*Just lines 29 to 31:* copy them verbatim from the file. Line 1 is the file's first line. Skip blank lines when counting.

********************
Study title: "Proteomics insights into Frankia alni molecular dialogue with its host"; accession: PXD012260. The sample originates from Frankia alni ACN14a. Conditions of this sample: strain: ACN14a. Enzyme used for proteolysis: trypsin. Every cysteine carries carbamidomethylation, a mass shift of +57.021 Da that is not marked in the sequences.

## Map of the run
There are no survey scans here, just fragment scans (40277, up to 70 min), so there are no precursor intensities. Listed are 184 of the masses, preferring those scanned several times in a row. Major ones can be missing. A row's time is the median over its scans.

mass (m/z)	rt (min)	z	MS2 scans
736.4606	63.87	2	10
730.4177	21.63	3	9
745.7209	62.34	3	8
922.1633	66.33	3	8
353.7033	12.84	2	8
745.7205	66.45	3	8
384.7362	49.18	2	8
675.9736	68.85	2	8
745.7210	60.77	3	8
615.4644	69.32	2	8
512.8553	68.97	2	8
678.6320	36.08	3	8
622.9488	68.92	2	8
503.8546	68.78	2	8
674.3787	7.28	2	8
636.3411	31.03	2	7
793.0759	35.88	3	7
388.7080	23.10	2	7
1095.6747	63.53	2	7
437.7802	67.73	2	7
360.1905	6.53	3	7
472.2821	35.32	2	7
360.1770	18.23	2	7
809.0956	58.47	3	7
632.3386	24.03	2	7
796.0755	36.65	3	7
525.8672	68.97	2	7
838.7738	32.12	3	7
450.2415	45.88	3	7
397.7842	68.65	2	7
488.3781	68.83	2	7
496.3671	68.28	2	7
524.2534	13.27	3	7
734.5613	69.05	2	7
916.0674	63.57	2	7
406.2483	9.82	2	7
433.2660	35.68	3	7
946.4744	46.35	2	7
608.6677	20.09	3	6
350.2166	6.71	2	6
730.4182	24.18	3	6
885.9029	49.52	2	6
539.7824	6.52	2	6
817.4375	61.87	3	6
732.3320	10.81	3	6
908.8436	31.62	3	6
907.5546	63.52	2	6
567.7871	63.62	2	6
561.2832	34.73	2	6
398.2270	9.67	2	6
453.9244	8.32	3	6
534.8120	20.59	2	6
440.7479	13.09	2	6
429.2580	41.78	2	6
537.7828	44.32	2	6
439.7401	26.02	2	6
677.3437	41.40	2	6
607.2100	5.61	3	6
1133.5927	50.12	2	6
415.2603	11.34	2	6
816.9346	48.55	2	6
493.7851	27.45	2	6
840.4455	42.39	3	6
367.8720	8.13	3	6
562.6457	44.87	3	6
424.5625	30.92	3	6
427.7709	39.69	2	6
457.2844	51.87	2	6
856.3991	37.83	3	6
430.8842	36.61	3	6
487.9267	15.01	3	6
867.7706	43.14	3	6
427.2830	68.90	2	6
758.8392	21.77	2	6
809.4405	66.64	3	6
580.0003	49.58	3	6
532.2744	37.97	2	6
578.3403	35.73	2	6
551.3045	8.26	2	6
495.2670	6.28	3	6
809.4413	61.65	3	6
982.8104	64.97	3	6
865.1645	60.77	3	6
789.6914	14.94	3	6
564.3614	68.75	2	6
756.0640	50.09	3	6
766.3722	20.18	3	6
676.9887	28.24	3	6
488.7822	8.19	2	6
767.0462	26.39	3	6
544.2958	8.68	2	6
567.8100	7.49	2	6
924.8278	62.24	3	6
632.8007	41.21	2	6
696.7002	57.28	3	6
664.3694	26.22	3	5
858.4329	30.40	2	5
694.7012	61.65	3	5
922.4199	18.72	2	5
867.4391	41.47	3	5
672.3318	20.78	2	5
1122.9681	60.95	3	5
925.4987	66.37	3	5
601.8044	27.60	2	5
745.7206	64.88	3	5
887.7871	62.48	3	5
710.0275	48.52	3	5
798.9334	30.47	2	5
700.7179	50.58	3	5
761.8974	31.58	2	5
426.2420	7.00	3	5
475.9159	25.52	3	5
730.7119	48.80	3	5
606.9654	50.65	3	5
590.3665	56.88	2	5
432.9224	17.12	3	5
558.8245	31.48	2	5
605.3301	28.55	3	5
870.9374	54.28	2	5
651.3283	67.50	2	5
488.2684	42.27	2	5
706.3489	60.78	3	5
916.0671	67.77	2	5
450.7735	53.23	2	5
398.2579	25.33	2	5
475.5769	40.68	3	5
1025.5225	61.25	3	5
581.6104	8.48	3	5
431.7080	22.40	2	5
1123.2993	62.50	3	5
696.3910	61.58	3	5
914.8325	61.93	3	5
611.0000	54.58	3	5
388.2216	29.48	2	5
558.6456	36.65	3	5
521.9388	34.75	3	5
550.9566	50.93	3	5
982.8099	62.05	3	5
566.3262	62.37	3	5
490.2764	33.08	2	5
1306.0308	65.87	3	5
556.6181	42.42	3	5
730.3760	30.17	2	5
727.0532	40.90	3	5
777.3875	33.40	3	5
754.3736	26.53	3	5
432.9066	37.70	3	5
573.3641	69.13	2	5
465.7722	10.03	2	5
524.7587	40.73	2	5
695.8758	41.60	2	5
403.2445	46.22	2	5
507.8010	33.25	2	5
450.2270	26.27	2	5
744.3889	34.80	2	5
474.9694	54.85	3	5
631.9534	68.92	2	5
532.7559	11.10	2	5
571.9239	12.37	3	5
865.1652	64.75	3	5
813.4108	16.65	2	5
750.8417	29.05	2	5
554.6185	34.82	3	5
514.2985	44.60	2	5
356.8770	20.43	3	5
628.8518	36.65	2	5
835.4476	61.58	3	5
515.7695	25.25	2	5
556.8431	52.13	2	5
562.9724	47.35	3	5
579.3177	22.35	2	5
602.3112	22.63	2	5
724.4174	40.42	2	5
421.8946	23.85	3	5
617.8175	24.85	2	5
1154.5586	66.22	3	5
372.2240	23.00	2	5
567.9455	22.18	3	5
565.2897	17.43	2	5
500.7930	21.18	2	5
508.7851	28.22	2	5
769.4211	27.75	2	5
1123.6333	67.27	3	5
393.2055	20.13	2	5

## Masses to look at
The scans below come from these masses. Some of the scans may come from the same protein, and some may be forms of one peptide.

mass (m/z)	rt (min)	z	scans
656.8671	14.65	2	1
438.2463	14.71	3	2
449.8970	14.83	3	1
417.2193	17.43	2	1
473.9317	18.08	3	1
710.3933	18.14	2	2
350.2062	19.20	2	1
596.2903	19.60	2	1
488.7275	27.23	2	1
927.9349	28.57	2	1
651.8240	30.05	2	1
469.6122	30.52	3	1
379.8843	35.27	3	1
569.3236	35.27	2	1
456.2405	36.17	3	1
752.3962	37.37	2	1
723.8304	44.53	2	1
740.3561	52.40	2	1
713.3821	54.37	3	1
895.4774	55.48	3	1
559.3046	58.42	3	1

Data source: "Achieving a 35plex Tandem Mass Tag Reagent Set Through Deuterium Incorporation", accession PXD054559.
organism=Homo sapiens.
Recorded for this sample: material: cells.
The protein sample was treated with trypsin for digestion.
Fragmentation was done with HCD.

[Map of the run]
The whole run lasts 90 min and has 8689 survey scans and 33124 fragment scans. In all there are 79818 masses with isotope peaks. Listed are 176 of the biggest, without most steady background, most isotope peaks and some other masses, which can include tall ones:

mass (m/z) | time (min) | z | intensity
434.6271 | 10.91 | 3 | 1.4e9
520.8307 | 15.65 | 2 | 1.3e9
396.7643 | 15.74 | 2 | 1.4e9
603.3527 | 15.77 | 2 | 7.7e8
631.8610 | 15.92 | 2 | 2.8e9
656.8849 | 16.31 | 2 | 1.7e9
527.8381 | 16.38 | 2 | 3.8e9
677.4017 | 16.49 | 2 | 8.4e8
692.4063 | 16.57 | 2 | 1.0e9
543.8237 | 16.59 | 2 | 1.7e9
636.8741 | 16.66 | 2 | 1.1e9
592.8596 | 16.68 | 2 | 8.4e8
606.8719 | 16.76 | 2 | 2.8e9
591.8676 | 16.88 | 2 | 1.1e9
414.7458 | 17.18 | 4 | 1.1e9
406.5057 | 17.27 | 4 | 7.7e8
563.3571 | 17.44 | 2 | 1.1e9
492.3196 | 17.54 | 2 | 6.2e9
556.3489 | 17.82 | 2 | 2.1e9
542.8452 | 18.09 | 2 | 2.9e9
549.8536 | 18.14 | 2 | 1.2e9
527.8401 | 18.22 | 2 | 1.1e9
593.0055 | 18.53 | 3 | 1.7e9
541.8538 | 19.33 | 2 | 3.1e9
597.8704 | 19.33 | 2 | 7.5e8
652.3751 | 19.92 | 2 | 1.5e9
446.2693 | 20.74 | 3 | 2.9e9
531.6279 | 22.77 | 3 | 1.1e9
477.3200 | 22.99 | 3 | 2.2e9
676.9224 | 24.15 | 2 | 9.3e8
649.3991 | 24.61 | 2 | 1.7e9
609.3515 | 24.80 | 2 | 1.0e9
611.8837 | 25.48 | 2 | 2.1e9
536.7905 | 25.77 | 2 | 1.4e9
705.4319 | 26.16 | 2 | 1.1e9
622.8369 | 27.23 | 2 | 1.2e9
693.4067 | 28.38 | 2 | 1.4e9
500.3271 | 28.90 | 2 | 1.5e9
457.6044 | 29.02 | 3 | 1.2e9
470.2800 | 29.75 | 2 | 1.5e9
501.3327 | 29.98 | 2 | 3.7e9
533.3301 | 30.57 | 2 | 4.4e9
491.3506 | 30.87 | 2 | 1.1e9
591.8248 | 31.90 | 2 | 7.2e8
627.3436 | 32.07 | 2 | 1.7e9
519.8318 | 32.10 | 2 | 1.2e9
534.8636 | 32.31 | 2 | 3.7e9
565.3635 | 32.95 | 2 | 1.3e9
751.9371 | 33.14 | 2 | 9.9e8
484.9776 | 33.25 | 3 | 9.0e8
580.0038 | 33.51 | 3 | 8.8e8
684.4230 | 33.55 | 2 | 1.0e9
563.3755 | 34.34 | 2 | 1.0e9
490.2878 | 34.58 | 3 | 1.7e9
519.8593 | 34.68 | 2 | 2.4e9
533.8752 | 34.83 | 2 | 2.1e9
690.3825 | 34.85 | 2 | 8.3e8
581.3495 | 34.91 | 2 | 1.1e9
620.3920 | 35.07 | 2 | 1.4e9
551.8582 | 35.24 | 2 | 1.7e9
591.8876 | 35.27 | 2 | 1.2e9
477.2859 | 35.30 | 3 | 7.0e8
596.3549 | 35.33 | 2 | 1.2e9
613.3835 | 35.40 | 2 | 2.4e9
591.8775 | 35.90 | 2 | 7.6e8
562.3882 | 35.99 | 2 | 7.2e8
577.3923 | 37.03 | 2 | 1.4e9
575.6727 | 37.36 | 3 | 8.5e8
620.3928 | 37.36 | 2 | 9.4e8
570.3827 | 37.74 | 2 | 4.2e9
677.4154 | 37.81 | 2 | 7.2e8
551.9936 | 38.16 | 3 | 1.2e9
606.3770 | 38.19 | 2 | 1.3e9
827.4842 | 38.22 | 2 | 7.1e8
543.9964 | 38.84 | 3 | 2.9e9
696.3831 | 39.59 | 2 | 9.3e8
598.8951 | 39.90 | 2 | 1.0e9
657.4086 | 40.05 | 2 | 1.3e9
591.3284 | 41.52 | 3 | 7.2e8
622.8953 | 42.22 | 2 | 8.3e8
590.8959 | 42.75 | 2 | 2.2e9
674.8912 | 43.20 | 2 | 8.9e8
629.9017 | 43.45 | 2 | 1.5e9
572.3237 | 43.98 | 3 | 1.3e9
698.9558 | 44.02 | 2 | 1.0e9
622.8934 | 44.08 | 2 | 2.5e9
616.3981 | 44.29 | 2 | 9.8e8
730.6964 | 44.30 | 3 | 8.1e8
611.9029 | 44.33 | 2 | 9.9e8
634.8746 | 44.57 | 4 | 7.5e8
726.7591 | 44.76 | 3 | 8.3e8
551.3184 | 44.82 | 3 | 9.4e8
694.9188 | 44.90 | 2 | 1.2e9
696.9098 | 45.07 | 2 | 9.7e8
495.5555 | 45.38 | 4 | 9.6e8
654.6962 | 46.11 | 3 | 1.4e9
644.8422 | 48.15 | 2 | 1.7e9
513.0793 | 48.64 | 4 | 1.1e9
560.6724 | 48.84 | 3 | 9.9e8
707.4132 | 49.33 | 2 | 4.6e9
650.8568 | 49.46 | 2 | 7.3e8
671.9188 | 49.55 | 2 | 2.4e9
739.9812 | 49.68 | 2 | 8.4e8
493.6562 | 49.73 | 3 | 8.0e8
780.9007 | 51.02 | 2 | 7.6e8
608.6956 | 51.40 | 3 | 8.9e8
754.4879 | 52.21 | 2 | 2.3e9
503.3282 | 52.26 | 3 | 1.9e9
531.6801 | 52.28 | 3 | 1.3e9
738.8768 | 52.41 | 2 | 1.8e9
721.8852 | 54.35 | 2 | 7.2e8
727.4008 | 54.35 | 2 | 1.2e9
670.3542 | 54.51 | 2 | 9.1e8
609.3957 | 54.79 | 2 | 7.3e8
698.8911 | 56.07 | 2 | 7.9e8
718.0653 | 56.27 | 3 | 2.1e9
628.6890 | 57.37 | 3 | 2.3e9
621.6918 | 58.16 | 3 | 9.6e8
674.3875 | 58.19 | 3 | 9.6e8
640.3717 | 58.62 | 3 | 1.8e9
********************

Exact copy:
632.3386	24.03	2	7
796.0755	36.65	3	7
525.8672	68.97	2	7